E.g. If you want to achieve GOLD for your fitness test, your resolution should be to do the necessary workout every week/3 times a week. Incorporating this into your lifestyle and the results will follow in due time.
E.g. If you want to earn $XX dollars in the new year, come up with a financial plan that will allow you to get there and incorporate that into your lifestyle on a regular basis and the results will follow in due time.
E.g. If you want to have 10,000 followers on your blog, incorporate blogging and marketing your blog into your lifestyle on a regular basis and the results will follow in due time.
E.g. If you want to achieve A’s for all your subjects, plan out how you will have to study on a regular basis to achieve those results and the results will follow in due time.
Usually, if the small things that you have to do regularly become a hassle, and you find yourself doing the work begrudgingly, then it’s a sign that you may not be fully ready and committed to change your lifestyle, and this goal may not be something you’re deeply passionate about.
3) I have a “Results Mindset”
The problem with the results mindset is that
a) If you fail to achieve the result, you become demoralised and it lowers your self esteem. You tend to match your failure with your identity. This then forms into a belief “resolutions don’t work with me” that you carry around and the cycle repeats.
b) You are not pushing your limits. Even if you do succeed, you stall your progress by being content with your achievement. And you start again when another need occurs and the pattern repeats. In other words, your efforts do not produce exponential results over time. And then this becomes your identity.
The person who sets the same type of resolution every year.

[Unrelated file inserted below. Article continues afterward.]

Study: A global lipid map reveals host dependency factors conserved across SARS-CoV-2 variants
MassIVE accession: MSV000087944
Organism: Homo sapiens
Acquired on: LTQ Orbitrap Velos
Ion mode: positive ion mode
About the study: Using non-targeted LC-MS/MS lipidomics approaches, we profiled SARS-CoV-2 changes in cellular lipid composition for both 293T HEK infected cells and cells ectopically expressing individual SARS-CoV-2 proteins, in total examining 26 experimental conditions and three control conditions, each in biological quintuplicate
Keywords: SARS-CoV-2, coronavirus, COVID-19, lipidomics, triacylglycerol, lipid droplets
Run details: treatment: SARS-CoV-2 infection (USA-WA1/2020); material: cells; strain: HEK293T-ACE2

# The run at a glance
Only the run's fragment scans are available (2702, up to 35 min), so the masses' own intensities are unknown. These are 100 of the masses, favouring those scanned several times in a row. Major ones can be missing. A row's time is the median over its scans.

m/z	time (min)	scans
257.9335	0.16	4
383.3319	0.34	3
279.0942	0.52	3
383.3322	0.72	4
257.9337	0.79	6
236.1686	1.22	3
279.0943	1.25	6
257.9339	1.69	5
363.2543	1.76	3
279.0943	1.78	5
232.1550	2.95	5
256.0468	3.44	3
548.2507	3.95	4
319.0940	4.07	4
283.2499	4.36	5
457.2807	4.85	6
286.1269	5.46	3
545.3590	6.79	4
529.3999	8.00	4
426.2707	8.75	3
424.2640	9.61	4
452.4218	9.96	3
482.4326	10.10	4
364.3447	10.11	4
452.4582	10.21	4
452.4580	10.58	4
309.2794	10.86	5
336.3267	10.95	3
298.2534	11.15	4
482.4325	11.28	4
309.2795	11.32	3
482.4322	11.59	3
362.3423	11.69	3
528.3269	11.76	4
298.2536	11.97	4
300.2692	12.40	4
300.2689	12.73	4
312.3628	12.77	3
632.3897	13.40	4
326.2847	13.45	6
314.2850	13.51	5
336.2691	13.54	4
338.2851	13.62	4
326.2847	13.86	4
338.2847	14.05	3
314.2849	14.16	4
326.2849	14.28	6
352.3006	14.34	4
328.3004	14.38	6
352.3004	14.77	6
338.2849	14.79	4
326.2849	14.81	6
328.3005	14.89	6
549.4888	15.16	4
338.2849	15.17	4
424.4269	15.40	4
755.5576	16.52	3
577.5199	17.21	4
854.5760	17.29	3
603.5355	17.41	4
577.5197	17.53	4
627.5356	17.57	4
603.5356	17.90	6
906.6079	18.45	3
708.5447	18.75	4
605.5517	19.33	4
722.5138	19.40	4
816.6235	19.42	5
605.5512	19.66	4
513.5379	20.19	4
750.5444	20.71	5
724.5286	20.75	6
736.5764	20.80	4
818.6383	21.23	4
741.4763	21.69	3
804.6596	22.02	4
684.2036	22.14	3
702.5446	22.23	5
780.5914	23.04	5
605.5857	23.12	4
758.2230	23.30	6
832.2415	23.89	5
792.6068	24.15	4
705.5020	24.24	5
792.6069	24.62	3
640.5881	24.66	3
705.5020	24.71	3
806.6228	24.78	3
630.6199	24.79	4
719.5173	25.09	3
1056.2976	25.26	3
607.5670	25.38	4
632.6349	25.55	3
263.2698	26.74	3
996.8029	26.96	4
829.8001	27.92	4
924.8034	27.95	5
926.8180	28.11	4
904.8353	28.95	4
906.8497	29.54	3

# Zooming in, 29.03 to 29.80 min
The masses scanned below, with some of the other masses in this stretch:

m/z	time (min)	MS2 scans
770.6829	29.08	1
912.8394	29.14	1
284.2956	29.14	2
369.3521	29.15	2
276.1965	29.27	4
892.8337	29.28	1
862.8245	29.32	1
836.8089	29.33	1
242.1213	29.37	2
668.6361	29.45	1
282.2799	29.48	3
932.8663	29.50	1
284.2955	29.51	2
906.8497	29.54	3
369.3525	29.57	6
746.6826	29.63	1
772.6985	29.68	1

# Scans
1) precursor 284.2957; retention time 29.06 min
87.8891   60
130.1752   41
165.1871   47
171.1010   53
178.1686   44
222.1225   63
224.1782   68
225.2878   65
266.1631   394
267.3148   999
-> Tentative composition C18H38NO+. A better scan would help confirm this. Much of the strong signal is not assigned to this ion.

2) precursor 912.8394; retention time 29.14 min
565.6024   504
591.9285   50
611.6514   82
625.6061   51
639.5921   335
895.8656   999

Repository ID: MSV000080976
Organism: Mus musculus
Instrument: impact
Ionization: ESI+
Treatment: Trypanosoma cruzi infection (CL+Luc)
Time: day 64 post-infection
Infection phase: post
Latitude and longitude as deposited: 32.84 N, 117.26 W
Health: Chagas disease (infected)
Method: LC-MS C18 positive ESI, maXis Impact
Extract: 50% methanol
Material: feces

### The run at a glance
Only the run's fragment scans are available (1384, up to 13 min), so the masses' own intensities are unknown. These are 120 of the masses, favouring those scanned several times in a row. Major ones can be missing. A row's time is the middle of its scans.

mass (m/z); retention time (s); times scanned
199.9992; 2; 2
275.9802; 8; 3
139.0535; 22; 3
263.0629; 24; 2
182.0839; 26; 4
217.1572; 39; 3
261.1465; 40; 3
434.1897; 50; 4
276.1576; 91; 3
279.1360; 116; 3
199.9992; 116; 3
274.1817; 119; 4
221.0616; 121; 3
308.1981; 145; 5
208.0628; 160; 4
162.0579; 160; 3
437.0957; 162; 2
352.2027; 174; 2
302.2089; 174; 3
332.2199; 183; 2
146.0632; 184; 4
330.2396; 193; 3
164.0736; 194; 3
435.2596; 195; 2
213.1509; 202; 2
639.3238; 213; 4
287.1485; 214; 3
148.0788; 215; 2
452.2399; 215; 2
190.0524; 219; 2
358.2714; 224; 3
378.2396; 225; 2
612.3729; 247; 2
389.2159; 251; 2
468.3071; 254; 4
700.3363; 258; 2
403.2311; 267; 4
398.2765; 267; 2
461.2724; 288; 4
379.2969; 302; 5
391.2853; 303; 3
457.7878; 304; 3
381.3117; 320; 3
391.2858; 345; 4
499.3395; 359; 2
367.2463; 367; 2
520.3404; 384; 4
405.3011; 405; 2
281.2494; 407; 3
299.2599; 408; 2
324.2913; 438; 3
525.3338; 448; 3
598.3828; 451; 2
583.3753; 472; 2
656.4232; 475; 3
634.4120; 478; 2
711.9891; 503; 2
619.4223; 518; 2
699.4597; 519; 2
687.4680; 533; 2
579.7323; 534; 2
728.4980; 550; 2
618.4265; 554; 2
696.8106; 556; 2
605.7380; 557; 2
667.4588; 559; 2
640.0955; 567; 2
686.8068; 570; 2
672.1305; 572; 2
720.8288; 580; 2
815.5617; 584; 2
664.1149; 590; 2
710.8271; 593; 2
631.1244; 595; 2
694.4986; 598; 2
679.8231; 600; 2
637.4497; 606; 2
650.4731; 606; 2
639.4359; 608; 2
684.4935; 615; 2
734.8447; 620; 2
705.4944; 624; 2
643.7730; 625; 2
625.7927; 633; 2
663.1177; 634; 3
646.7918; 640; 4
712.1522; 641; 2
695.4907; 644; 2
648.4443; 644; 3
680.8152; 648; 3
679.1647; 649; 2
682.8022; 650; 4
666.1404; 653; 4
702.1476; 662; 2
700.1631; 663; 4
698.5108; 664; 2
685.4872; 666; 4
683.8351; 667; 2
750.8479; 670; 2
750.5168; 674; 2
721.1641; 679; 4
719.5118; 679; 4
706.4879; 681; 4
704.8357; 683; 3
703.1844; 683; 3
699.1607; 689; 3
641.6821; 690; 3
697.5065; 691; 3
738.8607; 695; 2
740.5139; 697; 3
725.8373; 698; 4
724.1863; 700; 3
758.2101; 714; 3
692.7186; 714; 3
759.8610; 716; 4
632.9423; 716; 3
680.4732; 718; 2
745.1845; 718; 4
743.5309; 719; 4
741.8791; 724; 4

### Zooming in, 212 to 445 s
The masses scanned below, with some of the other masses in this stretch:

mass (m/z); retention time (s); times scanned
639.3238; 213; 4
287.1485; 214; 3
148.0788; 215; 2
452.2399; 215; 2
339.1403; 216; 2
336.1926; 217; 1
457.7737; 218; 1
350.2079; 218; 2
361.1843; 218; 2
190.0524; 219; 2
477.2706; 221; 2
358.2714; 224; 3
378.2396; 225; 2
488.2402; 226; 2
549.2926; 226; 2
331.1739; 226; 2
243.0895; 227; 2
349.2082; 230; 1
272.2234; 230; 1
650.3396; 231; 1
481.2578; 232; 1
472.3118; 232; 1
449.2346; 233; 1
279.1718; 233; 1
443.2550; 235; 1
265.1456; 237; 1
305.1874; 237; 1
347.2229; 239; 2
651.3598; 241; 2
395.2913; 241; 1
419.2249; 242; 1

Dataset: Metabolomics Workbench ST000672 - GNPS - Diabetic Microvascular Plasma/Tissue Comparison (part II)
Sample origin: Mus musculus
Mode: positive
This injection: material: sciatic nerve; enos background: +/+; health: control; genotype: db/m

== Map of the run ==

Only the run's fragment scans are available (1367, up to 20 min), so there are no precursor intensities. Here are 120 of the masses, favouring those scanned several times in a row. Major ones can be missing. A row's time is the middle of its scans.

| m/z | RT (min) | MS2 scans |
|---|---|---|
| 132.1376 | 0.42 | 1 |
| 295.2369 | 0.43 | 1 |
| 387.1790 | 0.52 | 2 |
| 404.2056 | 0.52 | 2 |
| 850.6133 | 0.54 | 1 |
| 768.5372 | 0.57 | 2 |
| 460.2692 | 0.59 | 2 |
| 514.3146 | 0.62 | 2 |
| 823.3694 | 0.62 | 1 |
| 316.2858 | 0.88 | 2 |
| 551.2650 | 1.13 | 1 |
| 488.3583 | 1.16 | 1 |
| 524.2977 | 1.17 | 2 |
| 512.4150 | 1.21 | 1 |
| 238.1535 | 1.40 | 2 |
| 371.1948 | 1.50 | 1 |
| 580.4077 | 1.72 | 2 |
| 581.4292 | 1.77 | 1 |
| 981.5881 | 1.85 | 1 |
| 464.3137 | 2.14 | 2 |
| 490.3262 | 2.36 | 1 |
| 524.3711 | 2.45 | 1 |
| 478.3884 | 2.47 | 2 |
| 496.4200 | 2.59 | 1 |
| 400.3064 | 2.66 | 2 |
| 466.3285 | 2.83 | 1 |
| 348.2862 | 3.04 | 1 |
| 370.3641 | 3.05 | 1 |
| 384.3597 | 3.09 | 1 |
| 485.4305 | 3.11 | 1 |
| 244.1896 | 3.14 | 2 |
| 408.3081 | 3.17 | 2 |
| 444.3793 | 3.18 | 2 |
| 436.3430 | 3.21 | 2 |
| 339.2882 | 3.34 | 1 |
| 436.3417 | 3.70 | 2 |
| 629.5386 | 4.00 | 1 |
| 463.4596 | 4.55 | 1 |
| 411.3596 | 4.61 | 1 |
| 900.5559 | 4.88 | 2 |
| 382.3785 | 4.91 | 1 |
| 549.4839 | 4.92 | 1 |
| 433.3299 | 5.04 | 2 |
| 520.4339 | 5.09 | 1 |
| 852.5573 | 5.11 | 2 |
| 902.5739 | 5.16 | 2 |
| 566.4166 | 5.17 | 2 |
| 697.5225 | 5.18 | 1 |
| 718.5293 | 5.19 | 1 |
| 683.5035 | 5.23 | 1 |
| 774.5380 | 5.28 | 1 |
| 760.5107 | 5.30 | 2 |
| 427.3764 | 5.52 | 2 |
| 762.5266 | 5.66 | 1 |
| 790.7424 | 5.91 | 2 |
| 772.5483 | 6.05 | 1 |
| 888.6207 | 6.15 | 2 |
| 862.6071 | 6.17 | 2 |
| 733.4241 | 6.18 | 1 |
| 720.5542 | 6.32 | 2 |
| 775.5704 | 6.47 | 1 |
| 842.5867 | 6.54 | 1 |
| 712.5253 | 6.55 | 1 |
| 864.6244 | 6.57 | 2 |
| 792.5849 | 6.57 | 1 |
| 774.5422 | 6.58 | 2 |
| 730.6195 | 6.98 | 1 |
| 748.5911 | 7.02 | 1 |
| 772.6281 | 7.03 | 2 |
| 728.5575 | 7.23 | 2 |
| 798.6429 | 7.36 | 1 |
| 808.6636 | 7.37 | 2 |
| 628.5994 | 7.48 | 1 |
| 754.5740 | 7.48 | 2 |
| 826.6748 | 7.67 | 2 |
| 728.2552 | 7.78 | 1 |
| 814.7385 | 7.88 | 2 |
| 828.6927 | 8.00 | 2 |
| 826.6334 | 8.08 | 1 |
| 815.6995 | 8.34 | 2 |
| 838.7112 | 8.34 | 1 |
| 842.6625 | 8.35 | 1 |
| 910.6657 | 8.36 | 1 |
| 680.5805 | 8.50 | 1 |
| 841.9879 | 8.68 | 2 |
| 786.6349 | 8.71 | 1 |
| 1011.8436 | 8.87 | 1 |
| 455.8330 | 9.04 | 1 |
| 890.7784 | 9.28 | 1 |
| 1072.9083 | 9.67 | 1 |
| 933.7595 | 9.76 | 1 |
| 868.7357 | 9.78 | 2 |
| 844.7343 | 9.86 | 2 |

If you had been consistent with your efforts, you could have had the entire pie, but you chose to go for the slice. I have heard of countless friends who ‘workout’ when they need to attain a beach party or need to fit into an awesome dress that requires them to lose a few inches off their waist for any occasion. They go into the crazy frenzy of achieving this goal in the shortest time possible and feel good momentarily, but as soon as the occasion is over, old habits kick in and they slump back into their old selves. These people find it hard to make a goal/resolution stick because it’s not what they want in the long run. Just a temporary goal.
c) You blur the line over what you truly want, and what society expects of you. Society has its way of imposing standards on everyone, and it’s always based on your performance. Results. That’s what they want to see. Period. And in the process of wanting to prove yourself to society by producing results, you successfully enter the rat race. And once you’re in the rat race, it’s not just about you becoming a better version of yourself. It becomes more of whom you’re better than and how you place amongst your competition rather than how you have grown as a person. With that kind of attitude fixed in your mindset, it becomes challenging to see things in the long term, when results have become the sole priority. It also becomes depressing when you realise that there will always be someone better than you out there. #Fact
When on the other hand, if you do make it a point to “upgrade” your identity, and incorporate changes to your lifestyle that reflects who you are growing into become a better person, you will make lasting change and impression upon yourself and the people around you. When you solely focus on nurturing yourself, you develop all parts of you, and with that, you develop a brand that’s unique to you. Even if there may be many out there who may be better than you, you will have found out that something unique about yourself that makes you different from the rest, and that, will make you stand out. When you find yourself worrying too much over the results, tell yourself that the results will follow when you keep up the small changes.
So as the new year approaches and you are looking to set your resolutions, ask yourself these 3 simple questions.
1) What new identity do I want to establish in this new year?
2) What lifestyle changes am I willing to make this new year?
3) How do I prevent myself from becoming results-oriented (with regards to this new resolution/goal)?